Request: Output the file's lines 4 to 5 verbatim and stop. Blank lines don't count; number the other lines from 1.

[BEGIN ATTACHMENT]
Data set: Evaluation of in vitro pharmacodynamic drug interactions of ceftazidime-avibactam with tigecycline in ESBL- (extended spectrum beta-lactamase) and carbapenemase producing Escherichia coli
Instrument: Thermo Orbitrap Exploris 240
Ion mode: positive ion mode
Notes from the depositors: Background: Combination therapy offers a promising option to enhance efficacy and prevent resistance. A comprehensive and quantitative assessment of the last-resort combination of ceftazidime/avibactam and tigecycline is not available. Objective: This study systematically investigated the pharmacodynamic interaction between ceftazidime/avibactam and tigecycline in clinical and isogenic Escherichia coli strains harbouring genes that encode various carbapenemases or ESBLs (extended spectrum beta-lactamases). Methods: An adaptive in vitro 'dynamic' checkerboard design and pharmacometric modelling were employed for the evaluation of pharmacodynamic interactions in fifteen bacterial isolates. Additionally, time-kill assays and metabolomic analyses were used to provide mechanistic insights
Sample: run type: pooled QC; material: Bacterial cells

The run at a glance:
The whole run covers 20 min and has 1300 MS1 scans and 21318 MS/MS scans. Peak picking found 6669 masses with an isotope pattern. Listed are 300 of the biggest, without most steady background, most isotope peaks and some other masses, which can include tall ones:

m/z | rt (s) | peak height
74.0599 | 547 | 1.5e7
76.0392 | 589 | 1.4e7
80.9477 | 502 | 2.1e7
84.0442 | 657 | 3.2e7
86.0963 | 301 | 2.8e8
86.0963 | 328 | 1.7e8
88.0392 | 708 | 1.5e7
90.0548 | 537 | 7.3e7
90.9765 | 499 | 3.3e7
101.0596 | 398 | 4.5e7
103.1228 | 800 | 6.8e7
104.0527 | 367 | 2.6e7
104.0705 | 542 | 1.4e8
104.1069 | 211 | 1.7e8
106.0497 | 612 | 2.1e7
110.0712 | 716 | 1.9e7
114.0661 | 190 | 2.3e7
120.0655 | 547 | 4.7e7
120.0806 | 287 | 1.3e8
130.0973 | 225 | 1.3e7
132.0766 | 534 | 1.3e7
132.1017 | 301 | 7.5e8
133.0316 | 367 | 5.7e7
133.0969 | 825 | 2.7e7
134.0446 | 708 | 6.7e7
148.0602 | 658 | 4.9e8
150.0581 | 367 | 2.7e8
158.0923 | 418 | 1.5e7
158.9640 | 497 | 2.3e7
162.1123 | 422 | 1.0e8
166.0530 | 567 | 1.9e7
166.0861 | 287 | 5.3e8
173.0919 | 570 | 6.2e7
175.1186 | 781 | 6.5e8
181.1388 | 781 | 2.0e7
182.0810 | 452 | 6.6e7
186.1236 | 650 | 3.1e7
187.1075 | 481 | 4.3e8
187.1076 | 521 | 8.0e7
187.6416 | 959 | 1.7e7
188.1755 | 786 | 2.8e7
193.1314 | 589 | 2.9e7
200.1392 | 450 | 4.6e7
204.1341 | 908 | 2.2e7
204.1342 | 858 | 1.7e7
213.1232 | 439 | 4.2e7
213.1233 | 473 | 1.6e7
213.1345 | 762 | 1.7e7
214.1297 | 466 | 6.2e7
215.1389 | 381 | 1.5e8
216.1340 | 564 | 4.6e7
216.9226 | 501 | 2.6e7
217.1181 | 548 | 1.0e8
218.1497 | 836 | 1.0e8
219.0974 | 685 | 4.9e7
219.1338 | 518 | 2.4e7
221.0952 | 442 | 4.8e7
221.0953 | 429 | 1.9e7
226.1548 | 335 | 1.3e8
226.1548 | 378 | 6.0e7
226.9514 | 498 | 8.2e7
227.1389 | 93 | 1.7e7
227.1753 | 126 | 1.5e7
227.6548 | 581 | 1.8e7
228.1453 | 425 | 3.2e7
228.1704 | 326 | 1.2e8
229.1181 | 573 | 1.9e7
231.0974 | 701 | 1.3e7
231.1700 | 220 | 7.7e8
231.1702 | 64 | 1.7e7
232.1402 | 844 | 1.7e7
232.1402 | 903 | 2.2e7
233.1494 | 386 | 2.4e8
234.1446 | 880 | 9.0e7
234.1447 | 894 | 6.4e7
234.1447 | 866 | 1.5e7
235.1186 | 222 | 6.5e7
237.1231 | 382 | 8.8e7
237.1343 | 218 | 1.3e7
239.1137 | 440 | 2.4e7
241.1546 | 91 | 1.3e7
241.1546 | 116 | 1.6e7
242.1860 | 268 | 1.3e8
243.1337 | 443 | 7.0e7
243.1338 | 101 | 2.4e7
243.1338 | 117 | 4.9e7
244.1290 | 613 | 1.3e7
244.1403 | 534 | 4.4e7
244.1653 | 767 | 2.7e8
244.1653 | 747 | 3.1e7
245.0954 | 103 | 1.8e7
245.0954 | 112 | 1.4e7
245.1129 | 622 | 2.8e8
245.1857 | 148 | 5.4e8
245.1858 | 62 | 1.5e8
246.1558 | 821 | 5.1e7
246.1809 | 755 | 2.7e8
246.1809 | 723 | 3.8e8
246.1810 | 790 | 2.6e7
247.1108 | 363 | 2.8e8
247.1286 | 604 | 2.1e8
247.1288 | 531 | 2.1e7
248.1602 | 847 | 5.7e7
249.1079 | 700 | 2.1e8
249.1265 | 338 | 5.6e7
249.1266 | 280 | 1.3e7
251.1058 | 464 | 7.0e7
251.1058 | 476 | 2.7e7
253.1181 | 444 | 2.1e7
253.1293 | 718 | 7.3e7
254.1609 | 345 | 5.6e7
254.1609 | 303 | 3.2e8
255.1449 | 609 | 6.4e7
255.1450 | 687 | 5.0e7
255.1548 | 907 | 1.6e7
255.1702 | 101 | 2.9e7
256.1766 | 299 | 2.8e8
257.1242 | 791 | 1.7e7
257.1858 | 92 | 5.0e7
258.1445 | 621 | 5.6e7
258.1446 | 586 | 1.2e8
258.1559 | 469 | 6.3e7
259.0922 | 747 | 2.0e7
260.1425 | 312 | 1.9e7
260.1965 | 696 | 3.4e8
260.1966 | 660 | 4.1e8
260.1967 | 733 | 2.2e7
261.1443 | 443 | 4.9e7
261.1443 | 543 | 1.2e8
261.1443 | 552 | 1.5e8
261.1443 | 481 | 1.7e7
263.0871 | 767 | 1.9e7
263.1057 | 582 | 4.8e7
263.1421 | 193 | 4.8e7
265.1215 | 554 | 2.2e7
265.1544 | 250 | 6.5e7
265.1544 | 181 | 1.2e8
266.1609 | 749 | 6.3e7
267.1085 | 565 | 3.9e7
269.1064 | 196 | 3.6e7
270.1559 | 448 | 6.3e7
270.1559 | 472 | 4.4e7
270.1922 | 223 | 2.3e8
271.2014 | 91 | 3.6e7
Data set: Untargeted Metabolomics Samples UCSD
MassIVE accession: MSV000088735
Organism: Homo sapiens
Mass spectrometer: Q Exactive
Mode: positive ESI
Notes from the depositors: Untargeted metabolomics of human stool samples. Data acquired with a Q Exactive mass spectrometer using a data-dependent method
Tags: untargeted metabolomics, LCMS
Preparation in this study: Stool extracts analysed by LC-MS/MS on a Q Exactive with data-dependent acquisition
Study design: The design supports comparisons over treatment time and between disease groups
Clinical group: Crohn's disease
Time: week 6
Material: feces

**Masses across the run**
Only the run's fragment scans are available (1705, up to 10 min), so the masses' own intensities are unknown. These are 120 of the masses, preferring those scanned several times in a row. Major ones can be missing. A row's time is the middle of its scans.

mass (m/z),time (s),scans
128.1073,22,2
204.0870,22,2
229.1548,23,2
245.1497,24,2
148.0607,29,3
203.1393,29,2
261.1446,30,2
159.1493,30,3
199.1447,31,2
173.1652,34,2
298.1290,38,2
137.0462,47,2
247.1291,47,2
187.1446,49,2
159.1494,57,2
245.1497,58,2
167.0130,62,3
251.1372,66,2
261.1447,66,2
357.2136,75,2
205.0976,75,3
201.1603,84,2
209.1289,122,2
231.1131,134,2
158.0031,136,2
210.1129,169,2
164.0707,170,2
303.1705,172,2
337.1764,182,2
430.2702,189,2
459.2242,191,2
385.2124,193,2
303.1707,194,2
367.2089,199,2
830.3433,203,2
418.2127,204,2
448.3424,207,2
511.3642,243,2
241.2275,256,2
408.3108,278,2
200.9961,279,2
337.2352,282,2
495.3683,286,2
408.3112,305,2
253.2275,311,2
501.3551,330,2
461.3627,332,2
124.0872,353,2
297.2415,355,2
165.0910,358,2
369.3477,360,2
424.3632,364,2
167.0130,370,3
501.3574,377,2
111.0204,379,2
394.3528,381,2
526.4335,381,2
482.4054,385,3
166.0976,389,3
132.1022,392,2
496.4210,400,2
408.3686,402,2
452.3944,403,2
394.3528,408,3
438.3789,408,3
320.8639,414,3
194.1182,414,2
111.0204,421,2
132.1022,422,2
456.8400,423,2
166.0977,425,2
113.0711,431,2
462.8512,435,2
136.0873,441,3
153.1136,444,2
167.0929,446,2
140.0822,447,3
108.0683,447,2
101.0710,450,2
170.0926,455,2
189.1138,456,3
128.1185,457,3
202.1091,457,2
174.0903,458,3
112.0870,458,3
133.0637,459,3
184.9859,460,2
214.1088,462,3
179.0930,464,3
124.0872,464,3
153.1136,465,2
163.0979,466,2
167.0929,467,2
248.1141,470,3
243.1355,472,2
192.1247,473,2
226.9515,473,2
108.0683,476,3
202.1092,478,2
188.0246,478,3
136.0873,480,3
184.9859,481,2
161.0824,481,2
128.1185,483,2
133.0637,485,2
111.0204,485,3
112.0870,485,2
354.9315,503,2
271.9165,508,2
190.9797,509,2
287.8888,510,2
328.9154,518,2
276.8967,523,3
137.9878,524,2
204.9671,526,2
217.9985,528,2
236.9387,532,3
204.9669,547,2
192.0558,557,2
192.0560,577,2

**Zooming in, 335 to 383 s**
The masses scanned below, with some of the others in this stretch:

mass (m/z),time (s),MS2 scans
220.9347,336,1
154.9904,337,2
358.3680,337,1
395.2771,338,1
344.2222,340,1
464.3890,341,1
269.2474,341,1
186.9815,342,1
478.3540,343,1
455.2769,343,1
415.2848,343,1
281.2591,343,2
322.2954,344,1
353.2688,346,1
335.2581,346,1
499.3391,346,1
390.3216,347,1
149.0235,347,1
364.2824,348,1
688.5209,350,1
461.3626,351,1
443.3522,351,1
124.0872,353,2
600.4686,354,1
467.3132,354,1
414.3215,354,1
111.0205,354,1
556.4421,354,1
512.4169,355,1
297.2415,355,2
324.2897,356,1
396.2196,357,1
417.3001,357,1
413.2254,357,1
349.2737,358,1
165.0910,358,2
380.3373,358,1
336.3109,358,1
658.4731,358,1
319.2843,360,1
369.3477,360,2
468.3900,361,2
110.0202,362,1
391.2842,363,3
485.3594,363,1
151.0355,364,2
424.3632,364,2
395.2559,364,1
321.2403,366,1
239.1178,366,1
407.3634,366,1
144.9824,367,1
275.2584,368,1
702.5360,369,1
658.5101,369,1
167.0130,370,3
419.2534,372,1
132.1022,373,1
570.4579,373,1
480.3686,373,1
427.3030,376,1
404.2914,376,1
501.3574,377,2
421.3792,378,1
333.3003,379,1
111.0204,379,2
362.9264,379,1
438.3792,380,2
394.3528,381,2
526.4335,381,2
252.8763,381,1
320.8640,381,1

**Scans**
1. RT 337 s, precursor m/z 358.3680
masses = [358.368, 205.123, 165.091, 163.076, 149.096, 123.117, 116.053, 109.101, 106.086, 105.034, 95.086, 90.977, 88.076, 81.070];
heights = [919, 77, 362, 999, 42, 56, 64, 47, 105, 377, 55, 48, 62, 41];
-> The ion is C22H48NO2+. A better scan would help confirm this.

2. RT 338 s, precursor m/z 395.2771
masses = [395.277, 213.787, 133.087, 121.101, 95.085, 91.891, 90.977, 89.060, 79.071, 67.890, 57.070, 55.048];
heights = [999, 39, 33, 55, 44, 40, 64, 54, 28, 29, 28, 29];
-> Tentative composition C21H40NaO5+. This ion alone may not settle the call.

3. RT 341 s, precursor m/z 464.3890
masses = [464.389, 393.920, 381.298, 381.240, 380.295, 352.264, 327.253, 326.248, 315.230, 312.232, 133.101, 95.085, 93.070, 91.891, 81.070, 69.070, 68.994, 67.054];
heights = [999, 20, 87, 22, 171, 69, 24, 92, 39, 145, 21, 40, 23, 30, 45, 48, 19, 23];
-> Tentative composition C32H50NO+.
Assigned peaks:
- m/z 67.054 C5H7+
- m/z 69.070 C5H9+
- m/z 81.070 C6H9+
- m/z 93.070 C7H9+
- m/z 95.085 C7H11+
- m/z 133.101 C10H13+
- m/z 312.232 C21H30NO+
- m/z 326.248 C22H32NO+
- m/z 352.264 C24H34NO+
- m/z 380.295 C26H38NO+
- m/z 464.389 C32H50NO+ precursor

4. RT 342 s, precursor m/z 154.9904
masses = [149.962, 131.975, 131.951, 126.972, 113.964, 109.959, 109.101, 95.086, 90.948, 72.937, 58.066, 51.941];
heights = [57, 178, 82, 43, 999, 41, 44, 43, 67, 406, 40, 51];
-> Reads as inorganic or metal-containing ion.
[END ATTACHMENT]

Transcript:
Notes from the depositors: Background: Combination therapy offers a promising option to enhance efficacy and prevent resistance. A comprehensive and quantitative assessment of the last-resort combination of ceftazidime/avibactam and tigecycline is not available. Objective: This study systematically investigated the pharmacodynamic interaction between ceftazidime/avibactam and tigecycline in clinical and isogenic Escherichia coli strains harbouring genes that encode various carbapenemases or ESBLs (extended spectrum beta-lactamases). Methods: An adaptive in vitro 'dynamic' checkerboard design and pharmacometric modelling were employed for the evaluation of pharmacodynamic interactions in fifteen bacterial isolates. Additionally, time-kill assays and metabolomic analyses were used to provide mechanistic insights
Sample: run type: pooled QC; material: Bacterial cells